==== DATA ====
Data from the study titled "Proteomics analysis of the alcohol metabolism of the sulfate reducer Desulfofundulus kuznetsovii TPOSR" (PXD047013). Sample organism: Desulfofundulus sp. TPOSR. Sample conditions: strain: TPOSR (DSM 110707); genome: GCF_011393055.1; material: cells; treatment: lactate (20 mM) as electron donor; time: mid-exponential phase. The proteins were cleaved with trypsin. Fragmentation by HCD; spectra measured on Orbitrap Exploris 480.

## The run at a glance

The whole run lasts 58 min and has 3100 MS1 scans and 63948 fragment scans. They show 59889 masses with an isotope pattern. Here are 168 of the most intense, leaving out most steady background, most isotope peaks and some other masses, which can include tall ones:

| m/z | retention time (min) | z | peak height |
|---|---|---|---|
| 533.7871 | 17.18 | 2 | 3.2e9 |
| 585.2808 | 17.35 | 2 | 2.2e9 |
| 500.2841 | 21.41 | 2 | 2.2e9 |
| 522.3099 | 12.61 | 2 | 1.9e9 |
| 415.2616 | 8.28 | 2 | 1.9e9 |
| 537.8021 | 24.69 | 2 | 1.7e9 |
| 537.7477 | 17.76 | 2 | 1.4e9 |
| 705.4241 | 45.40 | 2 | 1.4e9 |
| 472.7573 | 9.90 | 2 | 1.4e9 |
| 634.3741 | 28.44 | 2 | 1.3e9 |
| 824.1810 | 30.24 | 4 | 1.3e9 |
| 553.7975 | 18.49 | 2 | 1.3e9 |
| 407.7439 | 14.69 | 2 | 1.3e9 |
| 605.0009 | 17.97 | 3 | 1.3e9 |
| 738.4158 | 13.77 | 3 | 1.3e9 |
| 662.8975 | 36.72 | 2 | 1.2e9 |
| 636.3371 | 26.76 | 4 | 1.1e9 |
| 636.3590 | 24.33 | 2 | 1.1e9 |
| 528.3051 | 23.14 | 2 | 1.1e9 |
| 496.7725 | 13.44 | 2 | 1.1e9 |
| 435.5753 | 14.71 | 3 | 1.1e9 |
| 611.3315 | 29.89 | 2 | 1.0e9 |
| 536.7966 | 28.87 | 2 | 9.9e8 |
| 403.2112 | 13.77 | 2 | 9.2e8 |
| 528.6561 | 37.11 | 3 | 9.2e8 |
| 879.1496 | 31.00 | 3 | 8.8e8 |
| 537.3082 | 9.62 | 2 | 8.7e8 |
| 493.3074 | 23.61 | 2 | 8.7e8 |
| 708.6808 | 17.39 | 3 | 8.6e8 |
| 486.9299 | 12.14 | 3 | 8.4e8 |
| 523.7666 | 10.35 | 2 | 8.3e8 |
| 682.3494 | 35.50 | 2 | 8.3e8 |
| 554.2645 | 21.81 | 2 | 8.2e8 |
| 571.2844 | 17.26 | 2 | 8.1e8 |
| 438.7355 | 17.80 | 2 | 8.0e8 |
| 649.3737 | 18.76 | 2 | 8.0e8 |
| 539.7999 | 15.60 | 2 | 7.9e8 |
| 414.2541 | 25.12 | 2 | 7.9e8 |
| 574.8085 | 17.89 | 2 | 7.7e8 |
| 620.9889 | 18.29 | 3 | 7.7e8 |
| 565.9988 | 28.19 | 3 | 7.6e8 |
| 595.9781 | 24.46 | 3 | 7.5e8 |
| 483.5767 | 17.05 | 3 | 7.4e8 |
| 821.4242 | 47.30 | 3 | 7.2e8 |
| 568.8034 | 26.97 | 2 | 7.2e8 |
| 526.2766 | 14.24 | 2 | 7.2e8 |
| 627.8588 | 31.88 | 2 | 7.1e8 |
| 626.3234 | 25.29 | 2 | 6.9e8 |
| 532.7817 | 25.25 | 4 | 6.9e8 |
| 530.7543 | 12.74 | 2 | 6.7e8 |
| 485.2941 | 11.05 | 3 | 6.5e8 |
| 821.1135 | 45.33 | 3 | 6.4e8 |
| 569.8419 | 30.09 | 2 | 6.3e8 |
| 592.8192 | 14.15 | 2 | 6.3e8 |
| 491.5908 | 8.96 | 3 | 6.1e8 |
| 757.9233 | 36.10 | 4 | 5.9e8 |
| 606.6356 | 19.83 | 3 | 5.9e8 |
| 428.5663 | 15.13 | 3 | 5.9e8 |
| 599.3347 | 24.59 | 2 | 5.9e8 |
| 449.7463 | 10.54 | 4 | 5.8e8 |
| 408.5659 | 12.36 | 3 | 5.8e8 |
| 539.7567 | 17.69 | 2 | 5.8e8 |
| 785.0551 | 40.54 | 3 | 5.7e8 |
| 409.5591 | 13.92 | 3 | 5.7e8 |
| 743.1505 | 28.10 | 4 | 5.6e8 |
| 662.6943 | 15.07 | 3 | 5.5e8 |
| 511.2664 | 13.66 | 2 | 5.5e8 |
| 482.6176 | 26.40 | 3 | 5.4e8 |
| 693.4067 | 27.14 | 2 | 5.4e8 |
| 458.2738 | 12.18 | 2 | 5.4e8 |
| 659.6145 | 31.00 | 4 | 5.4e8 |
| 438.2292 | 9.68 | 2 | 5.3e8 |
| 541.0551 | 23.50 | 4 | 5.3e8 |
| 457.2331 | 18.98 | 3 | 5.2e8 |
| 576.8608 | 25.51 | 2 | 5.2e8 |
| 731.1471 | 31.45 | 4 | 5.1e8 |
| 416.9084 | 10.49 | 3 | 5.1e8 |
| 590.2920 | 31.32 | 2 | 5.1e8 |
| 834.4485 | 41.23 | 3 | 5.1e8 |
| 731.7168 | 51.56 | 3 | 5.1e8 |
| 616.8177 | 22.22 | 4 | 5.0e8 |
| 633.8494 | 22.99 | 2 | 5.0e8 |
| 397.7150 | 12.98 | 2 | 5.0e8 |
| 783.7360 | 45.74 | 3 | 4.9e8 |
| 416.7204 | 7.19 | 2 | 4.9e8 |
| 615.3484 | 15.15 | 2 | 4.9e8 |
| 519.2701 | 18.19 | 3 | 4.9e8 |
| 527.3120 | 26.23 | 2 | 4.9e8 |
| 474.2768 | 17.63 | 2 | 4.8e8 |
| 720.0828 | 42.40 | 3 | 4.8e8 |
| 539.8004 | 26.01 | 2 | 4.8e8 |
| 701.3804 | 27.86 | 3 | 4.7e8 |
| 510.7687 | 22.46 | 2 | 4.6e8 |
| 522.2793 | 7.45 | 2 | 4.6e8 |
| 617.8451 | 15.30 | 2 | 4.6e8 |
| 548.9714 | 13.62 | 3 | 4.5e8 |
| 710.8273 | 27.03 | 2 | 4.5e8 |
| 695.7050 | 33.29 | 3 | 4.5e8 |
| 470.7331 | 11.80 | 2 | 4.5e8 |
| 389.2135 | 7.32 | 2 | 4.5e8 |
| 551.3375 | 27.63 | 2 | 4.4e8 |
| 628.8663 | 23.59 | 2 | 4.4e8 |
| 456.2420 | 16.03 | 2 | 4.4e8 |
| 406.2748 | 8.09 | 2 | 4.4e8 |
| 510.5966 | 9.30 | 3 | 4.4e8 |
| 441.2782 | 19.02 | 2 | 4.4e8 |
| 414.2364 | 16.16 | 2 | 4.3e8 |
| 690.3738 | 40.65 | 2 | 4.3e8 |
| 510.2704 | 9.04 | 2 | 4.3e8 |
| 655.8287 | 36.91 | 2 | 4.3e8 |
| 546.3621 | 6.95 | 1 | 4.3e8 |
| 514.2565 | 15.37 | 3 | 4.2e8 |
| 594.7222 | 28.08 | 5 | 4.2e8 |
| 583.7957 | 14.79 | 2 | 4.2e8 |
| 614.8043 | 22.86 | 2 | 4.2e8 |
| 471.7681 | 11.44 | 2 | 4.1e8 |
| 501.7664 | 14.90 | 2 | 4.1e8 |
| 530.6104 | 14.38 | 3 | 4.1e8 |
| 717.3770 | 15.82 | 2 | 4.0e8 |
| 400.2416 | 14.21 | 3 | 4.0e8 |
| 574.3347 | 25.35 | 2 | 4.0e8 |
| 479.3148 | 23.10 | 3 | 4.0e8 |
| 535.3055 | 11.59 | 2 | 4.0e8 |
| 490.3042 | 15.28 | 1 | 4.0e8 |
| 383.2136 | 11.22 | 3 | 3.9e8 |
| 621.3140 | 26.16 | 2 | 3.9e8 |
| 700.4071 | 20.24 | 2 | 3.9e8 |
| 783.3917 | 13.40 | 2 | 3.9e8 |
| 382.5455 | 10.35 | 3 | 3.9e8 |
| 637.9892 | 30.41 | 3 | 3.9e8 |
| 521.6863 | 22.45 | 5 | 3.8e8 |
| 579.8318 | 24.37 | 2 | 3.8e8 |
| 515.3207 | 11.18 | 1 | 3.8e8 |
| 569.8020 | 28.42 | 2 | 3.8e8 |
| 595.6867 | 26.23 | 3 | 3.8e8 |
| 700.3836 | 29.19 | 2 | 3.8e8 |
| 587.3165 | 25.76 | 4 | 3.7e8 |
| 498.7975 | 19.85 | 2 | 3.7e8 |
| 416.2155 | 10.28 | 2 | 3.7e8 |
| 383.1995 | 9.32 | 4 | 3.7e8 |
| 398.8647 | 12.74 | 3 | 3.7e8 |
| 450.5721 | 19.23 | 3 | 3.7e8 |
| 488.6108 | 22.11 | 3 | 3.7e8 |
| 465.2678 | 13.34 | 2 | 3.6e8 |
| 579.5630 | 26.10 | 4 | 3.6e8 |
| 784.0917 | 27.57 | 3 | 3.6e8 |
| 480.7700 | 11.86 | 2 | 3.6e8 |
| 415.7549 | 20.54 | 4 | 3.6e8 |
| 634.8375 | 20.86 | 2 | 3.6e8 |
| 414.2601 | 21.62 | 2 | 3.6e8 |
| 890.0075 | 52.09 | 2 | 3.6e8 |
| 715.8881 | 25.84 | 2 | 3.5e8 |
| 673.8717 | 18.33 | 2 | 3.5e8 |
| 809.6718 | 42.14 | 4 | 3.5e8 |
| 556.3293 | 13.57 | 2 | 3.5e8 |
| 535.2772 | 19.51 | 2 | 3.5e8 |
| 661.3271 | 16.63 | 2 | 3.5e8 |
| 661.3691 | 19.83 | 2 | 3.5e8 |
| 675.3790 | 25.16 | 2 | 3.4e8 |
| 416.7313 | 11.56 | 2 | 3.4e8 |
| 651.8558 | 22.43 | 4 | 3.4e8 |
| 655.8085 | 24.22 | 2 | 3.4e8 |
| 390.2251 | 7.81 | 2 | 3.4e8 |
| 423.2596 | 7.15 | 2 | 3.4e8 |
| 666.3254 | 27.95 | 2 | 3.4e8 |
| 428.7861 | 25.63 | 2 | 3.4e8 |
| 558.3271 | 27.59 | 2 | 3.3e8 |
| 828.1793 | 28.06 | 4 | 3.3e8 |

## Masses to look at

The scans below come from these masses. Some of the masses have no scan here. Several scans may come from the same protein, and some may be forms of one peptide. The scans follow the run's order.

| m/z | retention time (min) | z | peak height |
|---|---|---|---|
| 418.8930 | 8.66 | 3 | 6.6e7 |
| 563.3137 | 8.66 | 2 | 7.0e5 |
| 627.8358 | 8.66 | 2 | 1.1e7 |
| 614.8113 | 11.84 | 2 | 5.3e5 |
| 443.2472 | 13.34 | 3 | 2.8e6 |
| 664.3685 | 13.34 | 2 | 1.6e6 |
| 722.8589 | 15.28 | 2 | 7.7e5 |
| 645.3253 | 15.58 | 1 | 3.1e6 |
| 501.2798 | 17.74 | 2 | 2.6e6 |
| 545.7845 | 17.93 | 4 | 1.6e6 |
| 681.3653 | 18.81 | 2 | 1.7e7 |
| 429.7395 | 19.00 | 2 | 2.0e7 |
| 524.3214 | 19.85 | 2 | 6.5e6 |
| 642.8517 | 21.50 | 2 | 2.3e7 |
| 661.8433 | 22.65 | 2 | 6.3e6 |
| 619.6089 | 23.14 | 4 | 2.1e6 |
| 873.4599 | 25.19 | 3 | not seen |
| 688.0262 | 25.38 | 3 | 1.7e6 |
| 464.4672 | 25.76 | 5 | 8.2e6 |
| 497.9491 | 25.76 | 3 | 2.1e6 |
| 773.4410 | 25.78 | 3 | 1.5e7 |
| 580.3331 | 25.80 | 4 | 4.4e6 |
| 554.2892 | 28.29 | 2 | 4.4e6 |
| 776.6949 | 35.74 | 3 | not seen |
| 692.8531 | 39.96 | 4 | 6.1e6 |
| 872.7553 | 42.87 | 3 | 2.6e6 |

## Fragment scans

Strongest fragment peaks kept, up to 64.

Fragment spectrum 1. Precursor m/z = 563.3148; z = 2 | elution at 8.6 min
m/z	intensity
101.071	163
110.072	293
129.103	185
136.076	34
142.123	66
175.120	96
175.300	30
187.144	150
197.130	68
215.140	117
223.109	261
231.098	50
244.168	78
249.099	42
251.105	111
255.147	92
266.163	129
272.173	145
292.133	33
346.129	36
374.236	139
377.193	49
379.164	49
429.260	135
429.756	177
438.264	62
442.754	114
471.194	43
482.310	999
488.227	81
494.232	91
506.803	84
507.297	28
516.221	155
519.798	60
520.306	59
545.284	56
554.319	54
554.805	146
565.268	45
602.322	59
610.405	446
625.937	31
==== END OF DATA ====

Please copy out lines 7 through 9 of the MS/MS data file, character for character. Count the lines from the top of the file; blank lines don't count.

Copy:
| 585.2808 | 17.35 | 2 | 2.2e9 |
| 500.2841 | 21.41 | 2 | 2.2e9 |
| 522.3099 | 12.61 | 2 | 1.9e9 |